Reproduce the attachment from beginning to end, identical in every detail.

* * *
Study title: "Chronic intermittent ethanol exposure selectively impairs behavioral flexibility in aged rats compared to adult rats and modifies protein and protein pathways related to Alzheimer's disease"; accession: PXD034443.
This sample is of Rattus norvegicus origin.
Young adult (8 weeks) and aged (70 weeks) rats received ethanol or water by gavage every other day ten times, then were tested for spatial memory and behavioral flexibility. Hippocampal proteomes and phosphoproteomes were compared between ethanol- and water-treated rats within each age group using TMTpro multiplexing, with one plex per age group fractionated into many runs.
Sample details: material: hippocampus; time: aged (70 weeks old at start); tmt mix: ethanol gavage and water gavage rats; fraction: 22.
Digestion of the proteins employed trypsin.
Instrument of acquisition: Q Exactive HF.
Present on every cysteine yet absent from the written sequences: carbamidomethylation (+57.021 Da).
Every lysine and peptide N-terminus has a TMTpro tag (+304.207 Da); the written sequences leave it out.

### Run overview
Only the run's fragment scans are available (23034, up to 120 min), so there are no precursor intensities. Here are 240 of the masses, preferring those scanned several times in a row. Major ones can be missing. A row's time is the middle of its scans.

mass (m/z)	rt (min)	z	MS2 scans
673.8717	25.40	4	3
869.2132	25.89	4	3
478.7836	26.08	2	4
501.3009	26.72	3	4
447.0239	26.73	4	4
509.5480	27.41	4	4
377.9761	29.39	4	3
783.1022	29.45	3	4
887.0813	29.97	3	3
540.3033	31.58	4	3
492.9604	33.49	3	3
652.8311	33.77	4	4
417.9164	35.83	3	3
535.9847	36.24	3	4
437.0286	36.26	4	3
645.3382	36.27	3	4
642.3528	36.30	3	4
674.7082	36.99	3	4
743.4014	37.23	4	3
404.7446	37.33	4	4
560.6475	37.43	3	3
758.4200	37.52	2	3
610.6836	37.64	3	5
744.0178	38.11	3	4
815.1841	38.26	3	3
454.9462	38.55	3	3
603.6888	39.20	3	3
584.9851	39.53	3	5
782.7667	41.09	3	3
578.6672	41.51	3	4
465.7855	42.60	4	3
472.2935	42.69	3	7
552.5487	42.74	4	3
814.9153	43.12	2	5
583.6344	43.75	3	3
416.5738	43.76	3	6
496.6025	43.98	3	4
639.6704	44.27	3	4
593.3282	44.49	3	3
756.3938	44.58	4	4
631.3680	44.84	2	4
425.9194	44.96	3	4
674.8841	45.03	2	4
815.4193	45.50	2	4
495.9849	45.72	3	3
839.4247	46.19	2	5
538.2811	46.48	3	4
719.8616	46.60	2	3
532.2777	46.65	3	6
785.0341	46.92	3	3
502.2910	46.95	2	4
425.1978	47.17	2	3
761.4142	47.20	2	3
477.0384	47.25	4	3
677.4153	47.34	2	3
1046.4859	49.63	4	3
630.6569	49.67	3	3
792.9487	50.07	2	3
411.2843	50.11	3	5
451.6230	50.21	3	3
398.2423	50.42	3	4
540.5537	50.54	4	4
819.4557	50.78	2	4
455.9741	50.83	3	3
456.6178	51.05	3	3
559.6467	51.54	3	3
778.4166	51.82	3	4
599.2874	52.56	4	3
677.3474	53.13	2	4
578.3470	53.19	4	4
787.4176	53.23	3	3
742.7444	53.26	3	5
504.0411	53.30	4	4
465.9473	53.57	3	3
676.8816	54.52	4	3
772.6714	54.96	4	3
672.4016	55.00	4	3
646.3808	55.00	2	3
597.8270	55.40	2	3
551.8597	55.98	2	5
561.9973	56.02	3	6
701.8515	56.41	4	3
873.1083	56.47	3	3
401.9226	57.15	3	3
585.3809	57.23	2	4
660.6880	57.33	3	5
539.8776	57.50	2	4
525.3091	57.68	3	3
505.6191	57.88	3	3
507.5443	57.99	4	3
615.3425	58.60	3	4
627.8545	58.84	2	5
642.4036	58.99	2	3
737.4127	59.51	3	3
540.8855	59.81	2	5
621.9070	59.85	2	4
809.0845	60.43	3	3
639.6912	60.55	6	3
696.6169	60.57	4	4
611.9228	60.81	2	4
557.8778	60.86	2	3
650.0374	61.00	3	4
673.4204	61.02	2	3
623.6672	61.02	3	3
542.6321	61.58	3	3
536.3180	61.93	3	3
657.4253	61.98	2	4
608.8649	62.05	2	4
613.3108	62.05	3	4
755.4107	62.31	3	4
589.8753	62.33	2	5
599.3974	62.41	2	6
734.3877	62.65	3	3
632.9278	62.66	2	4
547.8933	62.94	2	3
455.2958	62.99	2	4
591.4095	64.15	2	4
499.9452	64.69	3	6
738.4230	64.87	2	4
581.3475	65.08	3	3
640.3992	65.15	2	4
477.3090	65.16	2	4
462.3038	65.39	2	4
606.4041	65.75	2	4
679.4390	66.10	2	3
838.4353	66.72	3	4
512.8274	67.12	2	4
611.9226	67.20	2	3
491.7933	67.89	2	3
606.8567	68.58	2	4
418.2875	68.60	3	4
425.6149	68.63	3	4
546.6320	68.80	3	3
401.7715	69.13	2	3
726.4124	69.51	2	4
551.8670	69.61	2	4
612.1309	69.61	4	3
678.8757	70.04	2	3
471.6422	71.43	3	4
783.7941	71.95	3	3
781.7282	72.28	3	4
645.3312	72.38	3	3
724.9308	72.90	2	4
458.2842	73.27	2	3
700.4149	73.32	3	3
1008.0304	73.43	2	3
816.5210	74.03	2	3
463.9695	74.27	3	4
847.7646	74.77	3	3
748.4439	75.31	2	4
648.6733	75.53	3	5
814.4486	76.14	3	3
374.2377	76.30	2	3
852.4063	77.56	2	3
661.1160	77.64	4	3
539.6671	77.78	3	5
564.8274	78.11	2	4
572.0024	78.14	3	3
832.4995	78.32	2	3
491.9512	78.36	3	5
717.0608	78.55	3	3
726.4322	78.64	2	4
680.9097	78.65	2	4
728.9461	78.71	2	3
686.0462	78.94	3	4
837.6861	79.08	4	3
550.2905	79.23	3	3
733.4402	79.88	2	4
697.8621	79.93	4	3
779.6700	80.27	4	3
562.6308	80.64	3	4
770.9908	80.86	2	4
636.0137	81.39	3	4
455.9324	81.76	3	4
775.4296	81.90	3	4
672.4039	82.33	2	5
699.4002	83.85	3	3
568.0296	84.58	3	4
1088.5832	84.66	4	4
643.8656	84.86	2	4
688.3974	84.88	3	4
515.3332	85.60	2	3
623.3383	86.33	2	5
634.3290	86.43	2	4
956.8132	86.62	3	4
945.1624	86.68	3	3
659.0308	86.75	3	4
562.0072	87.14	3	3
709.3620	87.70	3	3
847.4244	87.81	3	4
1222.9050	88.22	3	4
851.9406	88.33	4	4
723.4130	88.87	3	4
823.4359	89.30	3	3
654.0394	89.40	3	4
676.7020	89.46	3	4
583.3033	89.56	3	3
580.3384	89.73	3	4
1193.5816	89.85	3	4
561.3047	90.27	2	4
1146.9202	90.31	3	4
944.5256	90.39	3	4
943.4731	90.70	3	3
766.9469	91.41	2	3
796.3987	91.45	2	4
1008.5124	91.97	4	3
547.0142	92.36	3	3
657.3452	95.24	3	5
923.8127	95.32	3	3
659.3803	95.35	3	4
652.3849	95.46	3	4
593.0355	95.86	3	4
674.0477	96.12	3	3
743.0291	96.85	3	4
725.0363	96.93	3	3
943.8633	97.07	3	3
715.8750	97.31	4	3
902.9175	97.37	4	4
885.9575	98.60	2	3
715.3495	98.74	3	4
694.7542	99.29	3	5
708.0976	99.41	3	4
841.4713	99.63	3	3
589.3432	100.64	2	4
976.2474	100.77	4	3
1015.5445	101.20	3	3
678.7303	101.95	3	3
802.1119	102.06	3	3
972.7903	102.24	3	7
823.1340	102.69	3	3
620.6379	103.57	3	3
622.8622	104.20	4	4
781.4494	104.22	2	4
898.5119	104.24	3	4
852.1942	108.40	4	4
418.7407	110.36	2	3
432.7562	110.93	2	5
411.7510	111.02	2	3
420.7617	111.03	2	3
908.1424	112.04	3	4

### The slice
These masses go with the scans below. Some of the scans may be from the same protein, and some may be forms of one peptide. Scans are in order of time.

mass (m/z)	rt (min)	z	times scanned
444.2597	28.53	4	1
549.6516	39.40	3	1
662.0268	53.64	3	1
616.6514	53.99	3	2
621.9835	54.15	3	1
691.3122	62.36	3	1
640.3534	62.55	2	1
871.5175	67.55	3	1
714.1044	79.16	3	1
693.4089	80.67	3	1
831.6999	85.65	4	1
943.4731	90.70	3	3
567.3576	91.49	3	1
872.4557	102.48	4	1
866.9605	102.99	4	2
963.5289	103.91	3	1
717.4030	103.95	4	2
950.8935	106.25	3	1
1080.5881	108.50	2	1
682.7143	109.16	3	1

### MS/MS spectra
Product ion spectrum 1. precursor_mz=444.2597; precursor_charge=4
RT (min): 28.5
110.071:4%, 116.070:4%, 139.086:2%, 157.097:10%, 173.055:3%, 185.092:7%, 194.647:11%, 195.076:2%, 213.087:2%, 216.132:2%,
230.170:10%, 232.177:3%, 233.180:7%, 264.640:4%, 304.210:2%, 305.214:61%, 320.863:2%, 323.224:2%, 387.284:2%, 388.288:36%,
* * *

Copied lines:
Study title: "Chronic intermittent ethanol exposure selectively impairs behavioral flexibility in aged rats compared to adult rats and modifies protein and protein pathways related to Alzheimer's disease"; accession: PXD034443.
This sample is of Rattus norvegicus origin.
Young adult (8 weeks) and aged (70 weeks) rats received ethanol or water by gavage every other day ten times, then were tested for spatial memory and behavioral flexibility. Hippocampal proteomes and phosphoproteomes were compared between ethanol- and water-treated rats within each age group using TMTpro multiplexing, with one plex per age group fractionated into many runs.
Sample details: material: hippocampus; time: aged (70 weeks old at start); tmt mix: ethanol gavage and water gavage rats; fraction: 22.
Digestion of the proteins employed trypsin.
Instrument of acquisition: Q Exactive HF.
Present on every cysteine yet absent from the written sequences: carbamidomethylation (+57.021 Da).
Every lysine and peptide N-terminus has a TMTpro tag (+304.207 Da); the written sequences leave it out.

### Run overview
Only the run's fragment scans are available (23034, up to 120 min), so there are no precursor intensities. Here are 240 of the masses, preferring those scanned several times in a row. Major ones can be missing. A row's time is the middle of its scans.

mass (m/z)	rt (min)	z	MS2 scans
673.8717	25.40	4	3
869.2132	25.89	4	3
478.7836	26.08	2	4
501.3009	26.72	3	4
447.0239	26.73	4	4
509.5480	27.41	4	4
377.9761	29.39	4	3
783.1022	29.45	3	4
887.0813	29.97	3	3
540.3033	31.58	4	3
492.9604	33.49	3	3
652.8311	33.77	4	4
417.9164	35.83	3	3
535.9847	36.24	3	4
437.0286	36.26	4	3
645.3382	36.27	3	4
642.3528	36.30	3	4
674.7082	36.99	3	4
743.4014	37.23	4	3
404.7446	37.33	4	4
560.6475	37.43	3	3
758.4200	37.52	2	3
610.6836	37.64	3	5
744.0178	38.11	3	4
815.1841	38.26	3	3
454.9462	38.55	3	3
603.6888	39.20	3	3
584.9851	39.53	3	5
782.7667	41.09	3	3
578.6672	41.51	3	4
465.7855	42.60	4	3
472.2935	42.69	3	7
552.5487	42.74	4	3
814.9153	43.12	2	5
583.6344	43.75	3	3
416.5738	43.76	3	6
496.6025	43.98	3	4
639.6704	44.27	3	4
593.3282	44.49	3	3
756.3938	44.58	4	4
631.3680	44.84	2	4
425.9194	44.96	3	4
674.8841	45.03	2	4
815.4193	45.50	2	4
495.9849	45.72	3	3
839.4247	46.19	2	5
538.2811	46.48	3	4
719.8616	46.60	2	3
532.2777	46.65	3	6
785.0341	46.92	3	3
502.2910	46.95	2	4
425.1978	47.17	2	3
761.4142	47.20	2	3
477.0384	47.25	4	3
677.4153	47.34	2	3
1046.4859	49.63	4	3
630.6569	49.67	3	3
792.9487	50.07	2	3
411.2843	50.11	3	5
451.6230	50.21	3	3
398.2423	50.42	3	4
540.5537	50.54	4	4
819.4557	50.78	2	4
455.9741	50.83	3	3
456.6178	51.05	3	3
559.6467	51.54	3	3
778.4166	51.82	3	4
599.2874	52.56	4	3
677.3474	53.13	2	4
578.3470	53.19	4	4
787.4176	53.23	3	3
742.7444	53.26	3	5
504.0411	53.30	4	4
465.9473	53.57	3	3
676.8816	54.52	4	3
772.6714	54.96	4	3
672.4016	55.00	4	3
646.3808	55.00	2	3
597.8270	55.40	2	3
551.8597	55.98	2	5
561.9973	56.02	3	6
701.8515	56.41	4	3
873.1083	56.47	3	3
401.9226	57.15	3	3
585.3809	57.23	2	4
660.6880	57.33	3	5
539.8776	57.50	2	4
525.3091	57.68	3	3
505.6191	57.88	3	3
507.5443	57.99	4	3
615.3425	58.60	3	4
627.8545	58.84	2	5
642.4036	58.99	2	3
737.4127	59.51	3	3
540.8855	59.81	2	5
621.9070	59.85	2	4
809.0845	60.43	3	3
639.6912	60.55	6	3
696.6169	60.57	4	4
611.9228	60.81	2	4
557.8778	60.86	2	3
650.0374	61.00	3	4
673.4204	61.02	2	3
623.6672	61.02	3	3
542.6321	61.58	3	3
536.3180	61.93	3	3
657.4253	61.98	2	4
608.8649	62.05	2	4
613.3108	62.05	3	4
755.4107	62.31	3	4
589.8753	62.33	2	5
599.3974	62.41	2	6
734.3877	62.65	3	3
632.9278	62.66	2	4
547.8933	62.94	2	3
455.2958	62.99	2	4
591.4095	64.15	2	4
499.9452	64.69	3	6
738.4230	64.87	2	4
581.3475	65.08	3	3
640.3992	65.15	2	4
477.3090	65.16	2	4
462.3038	65.39	2	4
606.4041	65.75	2	4
679.4390	66.10	2	3
838.4353	66.72	3	4
512.8274	67.12	2	4
611.9226	67.20	2	3
491.7933	67.89	2	3
606.8567	68.58	2	4
418.2875	68.60	3	4
425.6149	68.63	3	4
546.6320	68.80	3	3
401.7715	69.13	2	3
726.4124	69.51	2	4
551.8670	69.61	2	4
612.1309	69.61	4	3
678.8757	70.04	2	3
471.6422	71.43	3	4
783.7941	71.95	3	3
781.7282	72.28	3	4
645.3312	72.38	3	3
724.9308	72.90	2	4
458.2842	73.27	2	3
700.4149	73.32	3	3
1008.0304	73.43	2	3
816.5210	74.03	2	3
463.9695	74.27	3	4
847.7646	74.77	3	3
748.4439	75.31	2	4
648.6733	75.53	3	5
814.4486	76.14	3	3
374.2377	76.30	2	3
852.4063	77.56	2	3
661.1160	77.64	4	3
539.6671	77.78	3	5
564.8274	78.11	2	4
572.0024	78.14	3	3
832.4995	78.32	2	3
491.9512	78.36	3	5
717.0608	78.55	3	3
726.4322	78.64	2	4
680.9097	78.65	2	4
728.9461	78.71	2	3
686.0462	78.94	3	4
837.6861	79.08	4	3
550.2905	79.23	3	3
733.4402	79.88	2	4
697.8621	79.93	4	3
779.6700	80.27	4	3
562.6308	80.64	3	4
770.9908	80.86	2	4
636.0137	81.39	3	4
455.9324	81.76	3	4
775.4296	81.90	3	4
672.4039	82.33	2	5
699.4002	83.85	3	3
568.0296	84.58	3	4
1088.5832	84.66	4	4
643.8656	84.86	2	4
688.3974	84.88	3	4
515.3332	85.60	2	3
623.3383	86.33	2	5
634.3290	86.43	2	4
956.8132	86.62	3	4
945.1624	86.68	3	3
659.0308	86.75	3	4
562.0072	87.14	3	3
709.3620	87.70	3	3
847.4244	87.81	3	4
1222.9050	88.22	3	4
851.9406	88.33	4	4
723.4130	88.87	3	4
823.4359	89.30	3	3
654.0394	89.40	3	4
676.7020	89.46	3	4
583.3033	89.56	3	3
580.3384	89.73	3	4
1193.5816	89.85	3	4
561.3047	90.27	2	4
1146.9202	90.31	3	4
944.5256	90.39	3	4
943.4731	90.70	3	3
766.9469	91.41	2	3
796.3987	91.45	2	4
1008.5124	91.97	4	3
547.0142	92.36	3	3
657.3452	95.24	3	5
923.8127	95.32	3	3
659.3803	95.35	3	4
652.3849	95.46	3	4
593.0355	95.86	3	4
674.0477	96.12	3	3
743.0291	96.85	3	4
725.0363	96.93	3	3
943.8633	97.07	3	3
715.8750	97.31	4	3
902.9175	97.37	4	4
885.9575	98.60	2	3
715.3495	98.74	3	4
694.7542	99.29	3	5
708.0976	99.41	3	4
841.4713	99.63	3	3
589.3432	100.64	2	4
976.2474	100.77	4	3
1015.5445	101.20	3	3
678.7303	101.95	3	3
802.1119	102.06	3	3
972.7903	102.24	3	7
823.1340	102.69	3	3
620.6379	103.57	3	3
622.8622	104.20	4	4
781.4494	104.22	2	4
898.5119	104.24	3	4
852.1942	108.40	4	4
418.7407	110.36	2	3
432.7562	110.93	2	5
411.7510	111.02	2	3
420.7617	111.03	2	3
908.1424	112.04	3	4

### The slice
These masses go with the scans below. Some of the scans may be from the same protein, and some may be forms of one peptide. Scans are in order of time.

mass (m/z)	rt (min)	z	times scanned
444.2597	28.53	4	1
549.6516	39.40	3	1
662.0268	53.64	3	1
616.6514	53.99	3	2
621.9835	54.15	3	1
691.3122	62.36	3	1
640.3534	62.55	2	1
871.5175	67.55	3	1
714.1044	79.16	3	1
693.4089	80.67	3	1
831.6999	85.65	4	1
943.4731	90.70	3	3
567.3576	91.49	3	1
872.4557	102.48	4	1
866.9605	102.99	4	2
963.5289	103.91	3	1
717.4030	103.95	4	2
950.8935	106.25	3	1
1080.5881	108.50	2	1
682.7143	109.16	3	1

### MS/MS spectra
Product ion spectrum 1. precursor_mz=444.2597; precursor_charge=4
RT (min): 28.5
110.071:4%, 116.070:4%, 139.086:2%, 157.097:10%, 173.055:3%, 185.092:7%, 194.647:11%, 195.076:2%, 213.087:2%, 216.132:2%,
230.170:10%, 232.177:3%, 233.180:7%, 264.640:4%, 304.210:2%, 305.214:61%, 320.863:2%, 323.224:2%, 387.284:2%, 388.288:36%,